Little readers can find big issues — from racism to mental health— in picture books
Young readers are taking on some big topics covered in children’s books: racial injustices, incarceration and houselessness, to name a few.
And this isn’t a new concept. Juanita Giles, head of the Virginia Children’s Book Festival, recounts a memory of watching Reading Rainbow and seeing the 1983 book “Tight Times” by Barbara Shook Hazen, in which a parent loses their job and the family faces food insecurity.
Today’s children’s books reflect what’s happening in the country and current national conversations. Books touch on everything from racial violence to debates over the Confederate flag in ways that children can digest and apply to their own lives.
“Children’s books give parents and caregivers the opportunity to start a conversation that they may not have otherwise,” Giles says. “It encourages children to ask questions of their parents.”
Book recommendations from Juanita Giles
On food insecurity or houselessness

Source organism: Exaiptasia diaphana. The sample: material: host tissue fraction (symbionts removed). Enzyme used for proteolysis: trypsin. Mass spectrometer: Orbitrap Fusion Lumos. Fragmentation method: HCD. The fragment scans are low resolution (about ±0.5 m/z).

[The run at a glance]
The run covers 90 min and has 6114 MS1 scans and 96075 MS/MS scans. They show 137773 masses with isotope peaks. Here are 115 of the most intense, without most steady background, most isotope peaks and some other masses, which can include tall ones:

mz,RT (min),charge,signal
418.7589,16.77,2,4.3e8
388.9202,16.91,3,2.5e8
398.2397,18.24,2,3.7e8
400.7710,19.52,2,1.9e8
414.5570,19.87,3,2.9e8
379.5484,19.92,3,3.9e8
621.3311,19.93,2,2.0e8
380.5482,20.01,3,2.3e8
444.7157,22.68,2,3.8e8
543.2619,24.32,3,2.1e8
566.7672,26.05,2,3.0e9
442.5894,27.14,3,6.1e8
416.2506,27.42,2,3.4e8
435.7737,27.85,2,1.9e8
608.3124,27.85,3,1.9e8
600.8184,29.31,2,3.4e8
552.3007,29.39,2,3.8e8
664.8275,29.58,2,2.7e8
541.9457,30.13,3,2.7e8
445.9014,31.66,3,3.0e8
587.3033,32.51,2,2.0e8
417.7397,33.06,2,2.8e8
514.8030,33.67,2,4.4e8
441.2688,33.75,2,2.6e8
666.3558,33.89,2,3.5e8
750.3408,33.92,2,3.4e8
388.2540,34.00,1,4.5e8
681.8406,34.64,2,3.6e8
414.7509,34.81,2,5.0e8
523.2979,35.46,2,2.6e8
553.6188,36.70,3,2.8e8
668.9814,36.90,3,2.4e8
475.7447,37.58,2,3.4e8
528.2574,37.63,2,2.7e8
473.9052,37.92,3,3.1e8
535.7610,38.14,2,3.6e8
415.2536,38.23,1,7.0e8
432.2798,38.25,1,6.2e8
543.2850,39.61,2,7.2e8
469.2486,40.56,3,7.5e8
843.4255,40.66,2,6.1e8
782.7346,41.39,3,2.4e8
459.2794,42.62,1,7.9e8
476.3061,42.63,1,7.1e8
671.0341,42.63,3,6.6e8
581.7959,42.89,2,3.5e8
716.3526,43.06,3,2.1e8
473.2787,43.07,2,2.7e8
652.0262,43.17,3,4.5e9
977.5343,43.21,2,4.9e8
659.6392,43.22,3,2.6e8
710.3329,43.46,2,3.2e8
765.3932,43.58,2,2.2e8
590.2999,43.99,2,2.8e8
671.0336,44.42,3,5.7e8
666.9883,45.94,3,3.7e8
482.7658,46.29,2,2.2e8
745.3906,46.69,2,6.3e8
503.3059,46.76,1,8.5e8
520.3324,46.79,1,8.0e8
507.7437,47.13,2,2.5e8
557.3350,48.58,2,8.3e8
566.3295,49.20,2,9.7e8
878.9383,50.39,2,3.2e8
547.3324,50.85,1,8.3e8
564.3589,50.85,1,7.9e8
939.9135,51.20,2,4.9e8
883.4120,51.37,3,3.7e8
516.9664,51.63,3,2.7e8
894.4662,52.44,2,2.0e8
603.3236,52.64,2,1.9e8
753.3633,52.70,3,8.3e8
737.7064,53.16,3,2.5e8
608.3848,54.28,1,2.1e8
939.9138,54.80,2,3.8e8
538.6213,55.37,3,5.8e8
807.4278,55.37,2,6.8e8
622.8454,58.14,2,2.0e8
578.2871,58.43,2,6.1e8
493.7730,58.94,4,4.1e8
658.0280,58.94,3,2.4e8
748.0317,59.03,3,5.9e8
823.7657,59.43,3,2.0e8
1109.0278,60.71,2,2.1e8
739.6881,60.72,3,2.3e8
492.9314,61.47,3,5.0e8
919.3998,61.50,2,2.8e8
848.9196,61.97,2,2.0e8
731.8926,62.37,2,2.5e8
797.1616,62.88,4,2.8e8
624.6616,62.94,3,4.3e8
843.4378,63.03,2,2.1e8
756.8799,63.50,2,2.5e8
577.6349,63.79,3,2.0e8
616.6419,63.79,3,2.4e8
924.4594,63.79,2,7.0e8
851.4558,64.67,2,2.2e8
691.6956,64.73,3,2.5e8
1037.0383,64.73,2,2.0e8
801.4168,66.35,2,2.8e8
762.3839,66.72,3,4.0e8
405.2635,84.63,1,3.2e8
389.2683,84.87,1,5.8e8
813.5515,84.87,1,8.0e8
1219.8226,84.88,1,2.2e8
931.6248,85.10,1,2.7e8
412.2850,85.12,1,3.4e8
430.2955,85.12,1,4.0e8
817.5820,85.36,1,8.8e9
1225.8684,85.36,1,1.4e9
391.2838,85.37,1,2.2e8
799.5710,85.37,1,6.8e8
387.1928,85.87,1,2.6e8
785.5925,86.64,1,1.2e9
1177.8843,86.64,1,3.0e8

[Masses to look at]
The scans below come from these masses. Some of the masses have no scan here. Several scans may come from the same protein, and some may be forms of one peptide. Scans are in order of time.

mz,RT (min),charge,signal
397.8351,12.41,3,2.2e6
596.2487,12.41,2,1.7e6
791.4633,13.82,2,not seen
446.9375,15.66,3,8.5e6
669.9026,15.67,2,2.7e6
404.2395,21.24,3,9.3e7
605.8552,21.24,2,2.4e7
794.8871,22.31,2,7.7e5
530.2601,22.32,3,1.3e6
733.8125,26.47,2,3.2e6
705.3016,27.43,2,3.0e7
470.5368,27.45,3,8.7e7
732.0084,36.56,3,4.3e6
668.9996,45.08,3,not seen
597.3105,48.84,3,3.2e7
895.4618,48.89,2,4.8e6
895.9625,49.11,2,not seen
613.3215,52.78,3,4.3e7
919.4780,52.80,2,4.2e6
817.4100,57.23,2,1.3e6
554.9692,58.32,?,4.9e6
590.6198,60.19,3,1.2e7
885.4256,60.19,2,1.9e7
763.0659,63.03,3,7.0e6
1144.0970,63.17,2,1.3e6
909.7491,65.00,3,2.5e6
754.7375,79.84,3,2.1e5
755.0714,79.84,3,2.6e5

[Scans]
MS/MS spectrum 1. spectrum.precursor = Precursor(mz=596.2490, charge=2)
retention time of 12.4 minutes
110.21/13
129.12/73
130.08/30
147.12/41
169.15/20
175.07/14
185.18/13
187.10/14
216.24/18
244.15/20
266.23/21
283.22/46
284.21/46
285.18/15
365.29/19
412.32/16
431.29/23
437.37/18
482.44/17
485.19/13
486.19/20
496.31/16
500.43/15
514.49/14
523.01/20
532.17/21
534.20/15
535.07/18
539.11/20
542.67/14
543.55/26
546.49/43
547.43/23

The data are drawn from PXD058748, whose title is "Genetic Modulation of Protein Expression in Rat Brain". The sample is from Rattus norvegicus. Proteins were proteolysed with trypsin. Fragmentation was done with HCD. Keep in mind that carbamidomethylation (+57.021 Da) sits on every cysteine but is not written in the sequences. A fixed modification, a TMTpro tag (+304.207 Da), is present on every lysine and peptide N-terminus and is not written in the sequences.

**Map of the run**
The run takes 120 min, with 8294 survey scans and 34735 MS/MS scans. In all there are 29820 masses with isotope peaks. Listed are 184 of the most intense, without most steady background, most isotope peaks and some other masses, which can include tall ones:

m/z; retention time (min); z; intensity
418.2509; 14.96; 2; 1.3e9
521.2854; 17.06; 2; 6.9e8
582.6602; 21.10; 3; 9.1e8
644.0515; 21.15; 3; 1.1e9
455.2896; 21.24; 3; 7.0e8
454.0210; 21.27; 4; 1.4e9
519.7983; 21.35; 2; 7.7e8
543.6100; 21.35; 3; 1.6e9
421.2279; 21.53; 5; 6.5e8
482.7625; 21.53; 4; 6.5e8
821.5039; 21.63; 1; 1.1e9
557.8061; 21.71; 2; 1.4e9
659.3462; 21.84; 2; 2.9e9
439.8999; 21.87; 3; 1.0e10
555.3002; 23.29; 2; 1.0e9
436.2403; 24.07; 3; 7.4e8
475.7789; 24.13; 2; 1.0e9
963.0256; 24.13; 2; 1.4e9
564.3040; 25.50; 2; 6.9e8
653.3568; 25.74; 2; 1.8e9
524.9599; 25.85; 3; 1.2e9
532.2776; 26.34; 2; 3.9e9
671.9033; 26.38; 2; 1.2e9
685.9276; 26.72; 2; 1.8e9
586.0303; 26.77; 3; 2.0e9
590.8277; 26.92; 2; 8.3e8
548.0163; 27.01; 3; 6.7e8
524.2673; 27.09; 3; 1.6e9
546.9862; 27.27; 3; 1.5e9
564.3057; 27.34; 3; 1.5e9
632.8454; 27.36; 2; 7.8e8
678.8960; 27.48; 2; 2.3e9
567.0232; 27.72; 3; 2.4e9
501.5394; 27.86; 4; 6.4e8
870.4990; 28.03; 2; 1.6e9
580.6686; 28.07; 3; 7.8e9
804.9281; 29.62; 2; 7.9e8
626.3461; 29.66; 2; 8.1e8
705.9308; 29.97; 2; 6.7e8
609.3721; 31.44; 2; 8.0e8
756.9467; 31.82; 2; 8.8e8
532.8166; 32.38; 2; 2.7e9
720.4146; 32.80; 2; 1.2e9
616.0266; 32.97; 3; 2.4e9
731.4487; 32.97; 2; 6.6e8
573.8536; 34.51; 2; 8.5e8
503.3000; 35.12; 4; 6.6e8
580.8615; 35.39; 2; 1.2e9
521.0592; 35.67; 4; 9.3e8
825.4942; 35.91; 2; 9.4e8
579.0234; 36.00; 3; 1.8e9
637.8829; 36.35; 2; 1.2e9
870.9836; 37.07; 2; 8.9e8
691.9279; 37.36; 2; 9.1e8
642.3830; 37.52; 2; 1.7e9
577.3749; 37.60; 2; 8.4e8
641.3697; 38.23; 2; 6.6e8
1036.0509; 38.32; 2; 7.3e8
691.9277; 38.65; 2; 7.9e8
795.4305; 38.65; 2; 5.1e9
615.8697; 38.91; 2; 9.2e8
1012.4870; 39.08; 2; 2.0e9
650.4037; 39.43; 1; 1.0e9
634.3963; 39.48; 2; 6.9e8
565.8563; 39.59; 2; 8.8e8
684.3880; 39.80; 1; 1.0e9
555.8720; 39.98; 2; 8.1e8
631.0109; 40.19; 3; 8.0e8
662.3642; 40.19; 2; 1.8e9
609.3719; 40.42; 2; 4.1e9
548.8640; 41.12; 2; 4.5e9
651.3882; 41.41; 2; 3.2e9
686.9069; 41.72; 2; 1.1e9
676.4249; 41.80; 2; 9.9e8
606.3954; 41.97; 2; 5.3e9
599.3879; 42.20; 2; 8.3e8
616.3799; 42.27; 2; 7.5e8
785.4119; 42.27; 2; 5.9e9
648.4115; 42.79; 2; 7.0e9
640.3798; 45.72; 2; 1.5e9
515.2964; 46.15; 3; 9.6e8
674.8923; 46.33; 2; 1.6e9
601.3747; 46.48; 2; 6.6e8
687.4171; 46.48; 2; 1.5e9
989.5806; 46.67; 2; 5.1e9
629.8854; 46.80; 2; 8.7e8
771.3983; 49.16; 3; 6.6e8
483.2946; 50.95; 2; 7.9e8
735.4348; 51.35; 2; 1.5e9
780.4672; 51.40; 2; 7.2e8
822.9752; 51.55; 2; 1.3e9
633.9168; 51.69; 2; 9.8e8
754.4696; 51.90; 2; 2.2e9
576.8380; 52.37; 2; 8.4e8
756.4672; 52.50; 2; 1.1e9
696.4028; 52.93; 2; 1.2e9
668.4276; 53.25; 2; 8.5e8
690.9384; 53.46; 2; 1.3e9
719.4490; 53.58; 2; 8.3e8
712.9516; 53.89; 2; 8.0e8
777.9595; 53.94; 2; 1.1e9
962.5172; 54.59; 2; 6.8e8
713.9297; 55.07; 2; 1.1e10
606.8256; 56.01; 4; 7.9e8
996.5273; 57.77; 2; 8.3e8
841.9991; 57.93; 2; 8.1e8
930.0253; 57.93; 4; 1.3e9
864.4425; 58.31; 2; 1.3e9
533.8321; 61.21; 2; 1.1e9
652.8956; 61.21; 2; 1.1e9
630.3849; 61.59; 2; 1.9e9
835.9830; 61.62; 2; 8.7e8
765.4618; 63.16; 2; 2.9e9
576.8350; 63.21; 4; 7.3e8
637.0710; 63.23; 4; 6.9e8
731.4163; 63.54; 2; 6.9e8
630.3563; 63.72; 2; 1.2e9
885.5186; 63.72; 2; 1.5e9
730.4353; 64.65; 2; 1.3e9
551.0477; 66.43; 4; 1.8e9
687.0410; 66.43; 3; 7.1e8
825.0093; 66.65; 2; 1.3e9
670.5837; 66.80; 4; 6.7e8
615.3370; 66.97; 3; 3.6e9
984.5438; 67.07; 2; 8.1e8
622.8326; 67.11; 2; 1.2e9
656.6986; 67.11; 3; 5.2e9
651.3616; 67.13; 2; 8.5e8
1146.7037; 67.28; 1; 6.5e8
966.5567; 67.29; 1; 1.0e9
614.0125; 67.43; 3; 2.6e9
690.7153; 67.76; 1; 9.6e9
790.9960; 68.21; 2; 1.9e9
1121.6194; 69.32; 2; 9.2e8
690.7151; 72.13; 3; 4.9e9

- “Tight Times” by Barbara Shook Hazen
- “Maddi’s Fridge” by Lois Brandt
- “The Bright Side” by Chad Otis
On racial injustice
- “Something Happened in Our Town” by Marianne Celano, Marietta Collins and Ann Hazzard
- “That Flag” by Tameka Fryer Brown (Author) and Nikkolas Smith (Illustrator)
- “Can We Please Give the Police Department to the Grandmothers?” by Junauda Petrus
On incarcerated family members
- “Knock Knock: My Dad’s Dream for Me” by Daniel Beaty (Author) and Bryan Collier (Artist)
- “Milo Imagines the World” by Matt de la Peña (Author) and Christian Robinson (Illustrator)
- “My Brother is Away” by Sara Greenwood
On grief, loss or mental health
- “The Invisible String” by Patrice Karst (Author) and Joanne Lew-Vriethoff (Illustrator)
- “Mouseboat” by Larissa Theule (Author) and Abigail Halpin (Illustrator)
- “The Seasons Within Me” by Bianca Pozzi
- “Florence and Leon” by Simon Boulerice (Author), Delphie Côté-Lacroix (Illustrator) and Sophie B. Watson (Translator)
- “Wild for Winnie” by Laura Marx Fitzgerald (Author), Jenny Lovlie (Illustrator)
- “What Happened to You?” by James Catchpole (Author) and Karen George (Illustrator)
- “It’s Okay to Be Different” by Todd Parr
- “My Powerful Hair” by Carole Lindstrom (Author) and Steph Littlebird (Illustrator)
- “My Shadow is Pink” by Scott Stuart
This article was originally published on WBUR.org.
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